I had to stop at Fra Filippo Lippi’s ‘Madonna with Child and Two Angels’. A grinning jackanapes of an angel tries to steal attention. However, there is something about the Madonna that held my gaze. This demure blonde-tressed Mary is exquisitely beautiful. The scene is given additional piquancy by the story behind it. The model was a nun, one Lucrezia Buti; she later bore the son of the friar Fra Lippi, a true intermingling of sacred and profane love. (I later bought a painted reproduction of this piece, which even now hangs in my flat). Lippi himself appears in his ‘Coronation of the Virgin’. He looks out at the viewer, looking somewhat bored of the whole thing.

By contrast, Botticelli’s self-portrait crops up in his ‘Adoration of the Magi’.He seems a handsome swine. The same painting features prominent members of the Medici family and their circle as the wise kings and their retinue. Boticelli is responsible for the two most famous works in the entire collection. You know when you are in the right room; the crowds in here are thicker than anywhere else in the gallery. First is his ‘Primavera’. From left to right you see Mercury, the dancing Three Graces, a blindfolded Cupid, Venus, a Gwynneth-Paltrow-esque Flora, and the nymph Chloris being captured by the smurf-blue Zephyrus. Lighter in hue is ‘The Birth Of Venus’. The contemplative and demure Goddess of Beauty sails to the land on a clam shell; an attendant waits to cover her nakednes with a robe. Both are everything you would hope. Further complicated allegory by the same artist occurs in ‘Calumny’.

You then pass a couple of Leonardo da Vinci’s works – note the sfumato blurring of the background scenery. You can still see this effect from any high point in Tuscany. Then you reach the Tribune. This is an original octagonal room in scarlet. The lanterned cupola is patterened with mother-of-pearl discs. The room is most famous for being the home of the classical ‘Medici Venus’ statue, the pride of the collection even back in the days of Cosimo III. Otherwise the walls are thick with family portraits – Bronzino’s ‘Eleonora di Toledo’ in a striking white, black and gold dress is absolutely the best of the bunch.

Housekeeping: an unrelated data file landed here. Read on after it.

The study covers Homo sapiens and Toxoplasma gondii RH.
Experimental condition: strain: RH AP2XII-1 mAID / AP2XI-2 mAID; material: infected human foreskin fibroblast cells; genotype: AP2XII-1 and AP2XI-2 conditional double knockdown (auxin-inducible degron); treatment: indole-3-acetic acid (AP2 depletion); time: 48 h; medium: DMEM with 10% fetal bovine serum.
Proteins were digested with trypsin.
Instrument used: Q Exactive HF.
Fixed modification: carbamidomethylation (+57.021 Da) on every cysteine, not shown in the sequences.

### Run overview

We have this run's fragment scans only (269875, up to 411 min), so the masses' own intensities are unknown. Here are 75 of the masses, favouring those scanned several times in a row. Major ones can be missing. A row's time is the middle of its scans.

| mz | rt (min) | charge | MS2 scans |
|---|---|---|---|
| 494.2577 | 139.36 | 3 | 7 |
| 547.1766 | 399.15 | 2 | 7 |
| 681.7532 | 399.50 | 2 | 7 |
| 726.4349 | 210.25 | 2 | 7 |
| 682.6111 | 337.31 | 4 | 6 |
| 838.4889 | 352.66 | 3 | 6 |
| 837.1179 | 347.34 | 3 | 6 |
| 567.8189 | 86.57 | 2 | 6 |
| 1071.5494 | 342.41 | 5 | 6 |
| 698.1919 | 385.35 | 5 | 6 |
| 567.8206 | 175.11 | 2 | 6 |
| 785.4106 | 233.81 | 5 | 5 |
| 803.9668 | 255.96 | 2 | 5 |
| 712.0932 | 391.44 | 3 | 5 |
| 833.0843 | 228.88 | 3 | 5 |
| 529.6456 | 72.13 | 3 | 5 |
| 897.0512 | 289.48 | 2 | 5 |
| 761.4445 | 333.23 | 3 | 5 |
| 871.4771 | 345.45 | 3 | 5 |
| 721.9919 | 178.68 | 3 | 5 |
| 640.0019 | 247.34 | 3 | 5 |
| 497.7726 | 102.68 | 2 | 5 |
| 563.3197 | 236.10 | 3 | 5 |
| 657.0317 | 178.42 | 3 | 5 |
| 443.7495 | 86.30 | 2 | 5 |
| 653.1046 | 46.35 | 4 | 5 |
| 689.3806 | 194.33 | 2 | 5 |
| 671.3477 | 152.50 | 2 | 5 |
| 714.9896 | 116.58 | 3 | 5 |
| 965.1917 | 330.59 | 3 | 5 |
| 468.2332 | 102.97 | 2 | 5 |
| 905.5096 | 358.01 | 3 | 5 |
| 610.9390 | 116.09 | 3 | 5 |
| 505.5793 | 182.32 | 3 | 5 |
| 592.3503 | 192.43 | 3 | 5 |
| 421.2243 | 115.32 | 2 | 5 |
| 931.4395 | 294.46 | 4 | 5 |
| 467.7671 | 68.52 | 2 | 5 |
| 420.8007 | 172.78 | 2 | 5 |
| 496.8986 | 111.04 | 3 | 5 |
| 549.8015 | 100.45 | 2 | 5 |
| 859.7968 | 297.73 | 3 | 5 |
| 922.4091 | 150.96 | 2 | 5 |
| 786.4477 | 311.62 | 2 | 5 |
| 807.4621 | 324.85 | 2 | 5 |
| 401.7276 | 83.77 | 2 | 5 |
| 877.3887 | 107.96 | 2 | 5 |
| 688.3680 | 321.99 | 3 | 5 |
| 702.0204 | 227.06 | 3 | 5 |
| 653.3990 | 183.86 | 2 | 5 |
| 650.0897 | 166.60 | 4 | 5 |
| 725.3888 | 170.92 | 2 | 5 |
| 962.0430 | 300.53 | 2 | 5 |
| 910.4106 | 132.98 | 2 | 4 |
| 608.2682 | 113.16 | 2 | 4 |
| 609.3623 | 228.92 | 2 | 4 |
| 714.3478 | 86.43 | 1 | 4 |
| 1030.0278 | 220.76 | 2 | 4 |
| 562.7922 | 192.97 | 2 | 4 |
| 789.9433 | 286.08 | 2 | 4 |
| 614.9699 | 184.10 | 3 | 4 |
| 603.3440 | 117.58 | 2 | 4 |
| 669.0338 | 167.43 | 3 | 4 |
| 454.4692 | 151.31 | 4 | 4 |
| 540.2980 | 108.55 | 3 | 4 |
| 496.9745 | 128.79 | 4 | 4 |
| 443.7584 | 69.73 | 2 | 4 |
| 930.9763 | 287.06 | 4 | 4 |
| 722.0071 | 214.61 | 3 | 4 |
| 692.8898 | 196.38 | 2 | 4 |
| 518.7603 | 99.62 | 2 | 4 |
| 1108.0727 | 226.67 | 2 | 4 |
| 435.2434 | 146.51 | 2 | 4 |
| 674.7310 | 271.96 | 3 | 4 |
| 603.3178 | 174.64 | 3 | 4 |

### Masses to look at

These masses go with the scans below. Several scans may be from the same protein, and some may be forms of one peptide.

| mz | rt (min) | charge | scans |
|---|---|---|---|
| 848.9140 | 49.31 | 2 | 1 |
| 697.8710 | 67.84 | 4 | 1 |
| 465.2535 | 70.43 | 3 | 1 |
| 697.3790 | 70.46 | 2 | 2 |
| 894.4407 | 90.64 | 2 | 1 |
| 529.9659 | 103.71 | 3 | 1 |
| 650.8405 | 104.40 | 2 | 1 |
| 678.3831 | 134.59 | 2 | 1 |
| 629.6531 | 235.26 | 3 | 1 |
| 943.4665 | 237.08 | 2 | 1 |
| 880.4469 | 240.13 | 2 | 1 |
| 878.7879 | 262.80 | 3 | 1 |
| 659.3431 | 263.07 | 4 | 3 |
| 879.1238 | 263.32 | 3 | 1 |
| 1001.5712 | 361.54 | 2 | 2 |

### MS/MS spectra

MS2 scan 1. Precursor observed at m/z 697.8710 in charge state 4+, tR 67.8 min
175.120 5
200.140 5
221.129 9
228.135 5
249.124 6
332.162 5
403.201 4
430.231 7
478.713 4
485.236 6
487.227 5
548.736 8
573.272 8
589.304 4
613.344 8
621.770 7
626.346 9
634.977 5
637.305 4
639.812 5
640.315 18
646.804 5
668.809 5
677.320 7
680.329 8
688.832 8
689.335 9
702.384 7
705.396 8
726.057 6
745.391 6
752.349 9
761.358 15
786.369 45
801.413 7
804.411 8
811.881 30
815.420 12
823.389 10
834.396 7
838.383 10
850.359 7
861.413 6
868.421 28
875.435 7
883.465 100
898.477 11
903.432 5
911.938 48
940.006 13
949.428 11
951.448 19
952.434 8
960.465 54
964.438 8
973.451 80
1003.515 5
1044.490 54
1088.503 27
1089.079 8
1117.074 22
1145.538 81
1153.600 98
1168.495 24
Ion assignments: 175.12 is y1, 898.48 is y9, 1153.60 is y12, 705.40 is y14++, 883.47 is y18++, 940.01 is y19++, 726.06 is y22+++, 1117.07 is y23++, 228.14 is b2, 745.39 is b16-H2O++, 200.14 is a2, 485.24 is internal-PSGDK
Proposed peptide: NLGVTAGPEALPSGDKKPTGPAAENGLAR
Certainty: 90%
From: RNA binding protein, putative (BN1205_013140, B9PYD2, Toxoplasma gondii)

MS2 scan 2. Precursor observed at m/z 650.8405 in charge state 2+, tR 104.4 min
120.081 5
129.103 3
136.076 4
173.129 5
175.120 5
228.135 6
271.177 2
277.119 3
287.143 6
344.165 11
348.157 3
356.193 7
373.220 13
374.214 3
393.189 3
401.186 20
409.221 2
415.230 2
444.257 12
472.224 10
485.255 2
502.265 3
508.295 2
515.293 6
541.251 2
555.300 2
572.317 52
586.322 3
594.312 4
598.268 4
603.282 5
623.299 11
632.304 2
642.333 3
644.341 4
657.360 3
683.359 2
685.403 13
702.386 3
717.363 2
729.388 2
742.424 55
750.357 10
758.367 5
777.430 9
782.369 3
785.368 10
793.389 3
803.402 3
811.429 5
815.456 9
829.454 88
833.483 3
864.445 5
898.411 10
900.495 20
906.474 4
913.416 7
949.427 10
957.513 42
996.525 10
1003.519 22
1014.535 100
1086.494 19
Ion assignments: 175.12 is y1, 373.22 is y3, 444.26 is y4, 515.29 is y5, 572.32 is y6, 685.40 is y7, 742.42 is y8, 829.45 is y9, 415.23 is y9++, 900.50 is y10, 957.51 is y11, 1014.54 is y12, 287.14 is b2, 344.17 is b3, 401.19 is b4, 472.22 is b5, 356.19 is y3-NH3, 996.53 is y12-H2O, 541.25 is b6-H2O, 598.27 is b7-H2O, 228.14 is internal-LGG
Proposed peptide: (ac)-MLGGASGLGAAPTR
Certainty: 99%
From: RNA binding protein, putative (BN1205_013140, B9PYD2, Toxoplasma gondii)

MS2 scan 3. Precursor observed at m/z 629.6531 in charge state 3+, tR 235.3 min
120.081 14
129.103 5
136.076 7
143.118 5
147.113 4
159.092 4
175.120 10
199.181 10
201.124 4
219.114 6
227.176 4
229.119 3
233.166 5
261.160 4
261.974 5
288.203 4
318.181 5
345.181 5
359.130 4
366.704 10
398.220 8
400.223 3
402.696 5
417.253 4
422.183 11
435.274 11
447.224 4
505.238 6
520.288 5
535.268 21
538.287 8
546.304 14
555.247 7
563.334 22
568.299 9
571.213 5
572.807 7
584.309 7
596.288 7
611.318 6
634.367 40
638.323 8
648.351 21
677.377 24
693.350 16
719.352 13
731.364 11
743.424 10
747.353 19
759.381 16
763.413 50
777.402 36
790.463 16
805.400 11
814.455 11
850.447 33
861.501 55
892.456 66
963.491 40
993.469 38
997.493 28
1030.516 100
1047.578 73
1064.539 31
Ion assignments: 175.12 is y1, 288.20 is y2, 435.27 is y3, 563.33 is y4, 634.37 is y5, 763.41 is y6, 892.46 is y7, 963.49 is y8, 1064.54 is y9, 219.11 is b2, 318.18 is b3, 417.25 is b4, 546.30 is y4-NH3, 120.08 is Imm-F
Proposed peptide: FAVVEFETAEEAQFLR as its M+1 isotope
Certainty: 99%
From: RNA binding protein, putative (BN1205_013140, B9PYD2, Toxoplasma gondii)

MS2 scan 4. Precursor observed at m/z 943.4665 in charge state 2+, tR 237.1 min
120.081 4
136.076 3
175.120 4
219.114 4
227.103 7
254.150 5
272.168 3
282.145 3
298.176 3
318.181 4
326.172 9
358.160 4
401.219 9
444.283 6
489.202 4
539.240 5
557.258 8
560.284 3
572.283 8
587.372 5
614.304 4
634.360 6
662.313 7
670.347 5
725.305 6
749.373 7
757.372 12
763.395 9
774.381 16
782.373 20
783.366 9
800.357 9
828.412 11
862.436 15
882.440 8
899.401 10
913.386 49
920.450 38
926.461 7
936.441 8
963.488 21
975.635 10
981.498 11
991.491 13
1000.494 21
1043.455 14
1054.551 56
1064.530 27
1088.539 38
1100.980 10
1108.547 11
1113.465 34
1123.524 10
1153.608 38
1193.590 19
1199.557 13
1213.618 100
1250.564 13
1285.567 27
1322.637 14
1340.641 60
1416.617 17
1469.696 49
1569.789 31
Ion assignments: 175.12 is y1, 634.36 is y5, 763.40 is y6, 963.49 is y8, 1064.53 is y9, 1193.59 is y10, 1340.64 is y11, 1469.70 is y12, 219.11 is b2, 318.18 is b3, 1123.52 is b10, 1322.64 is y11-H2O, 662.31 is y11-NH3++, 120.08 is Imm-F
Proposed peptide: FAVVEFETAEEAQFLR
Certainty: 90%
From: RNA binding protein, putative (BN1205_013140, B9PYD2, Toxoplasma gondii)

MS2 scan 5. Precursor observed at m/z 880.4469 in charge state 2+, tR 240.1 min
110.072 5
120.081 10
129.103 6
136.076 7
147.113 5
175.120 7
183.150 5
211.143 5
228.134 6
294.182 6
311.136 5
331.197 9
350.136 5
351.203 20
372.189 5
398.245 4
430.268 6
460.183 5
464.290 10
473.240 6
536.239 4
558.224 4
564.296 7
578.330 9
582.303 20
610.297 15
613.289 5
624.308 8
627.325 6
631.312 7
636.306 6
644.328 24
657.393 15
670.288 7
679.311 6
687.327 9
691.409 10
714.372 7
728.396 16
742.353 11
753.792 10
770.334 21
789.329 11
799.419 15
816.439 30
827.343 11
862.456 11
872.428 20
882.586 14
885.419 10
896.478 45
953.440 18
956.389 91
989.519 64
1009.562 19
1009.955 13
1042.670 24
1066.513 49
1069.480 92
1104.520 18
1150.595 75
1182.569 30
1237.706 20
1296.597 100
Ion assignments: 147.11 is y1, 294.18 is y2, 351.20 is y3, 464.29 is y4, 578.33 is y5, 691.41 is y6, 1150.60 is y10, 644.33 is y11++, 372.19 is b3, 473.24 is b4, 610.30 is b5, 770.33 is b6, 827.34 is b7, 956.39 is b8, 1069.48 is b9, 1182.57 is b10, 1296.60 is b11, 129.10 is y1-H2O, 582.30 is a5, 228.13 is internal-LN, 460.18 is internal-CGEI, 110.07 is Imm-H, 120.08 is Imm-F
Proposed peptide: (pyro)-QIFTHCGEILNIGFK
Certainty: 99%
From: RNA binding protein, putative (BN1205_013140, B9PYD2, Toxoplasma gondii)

While there are several works from Germany and the Low Countries, one of the few works to originate in England appears in room 22 – Hans Holbein’s ‘Portrait of Sir Richard Southwell’. Holbein was Henry VIII’s court painter, and this depiction of a chinless worthy in three-quarter profile is astonishingly photographic. Its presence here is due to the Medicis ‘requesting’ it from the Duke of Arundel. Rosso Fiorentino’s ‘Madonna with Child and Saints’ is the ghastly antithesis to the Fra Lippi work I so admired. It even had to be repainted once because his saints resembled devils. Even re-done these saints look like clowns with their big black eyes, or goths with running mascara.

After doubling back into the third corridor I found there was less to engage my attention. Maybe this is because I find the darker 17th and 18th works less appealing, or maybe it was just fatigue setting in – there is an awful lot to see. Even the acid-bright colours of Michelangelo’s ‘Doni Tondo’ did not partiularly grab my attention. Titian’s famous ‘Venus of Urbino’ was on tour in Tokyo during my visit. Tintoretto’s Leda being nuzzled suggestively by the swan is worth an examination (a duck in a cage? Whatever next?). Vasari provides an ‘Adoration of the Shepherds’ that helps to bely his hack reputation. I did enjoy the Canalettos (there are more of his Venetian canal scenes on display here than in the city of his birth). But then, I always do.

Finally by the exit is a cafeteria with an external terrace. This terrace is actually the roof of the Loggia dei Lanzi in the Piazza di Signoria. From here you get a great close-up view of the Palazzo Vecchio.

Touring the Uffizi can be a slog. There are some seats in the main galleries, but they are frequently already occupied – there is not really any such thing as a quiet time to visit. The cushioned benches also seem to be placed just too far away from the paintings for you to get a good view. The paucity of toilet facilities is also an issue. But you do see some of the most ground-breaking and famous works from five centuries. My advice would be to buy your tickets from the box office a day or two in advance, wear comfortable shoes, make sure you are adequately fed and watered before embarking, and bring passport or driver’s licence should you wish to hire an audio guide.
Uffizi Gallery
Piazzale Degli Uffizi, 6
Florence, Italy, 50122
+39 05523885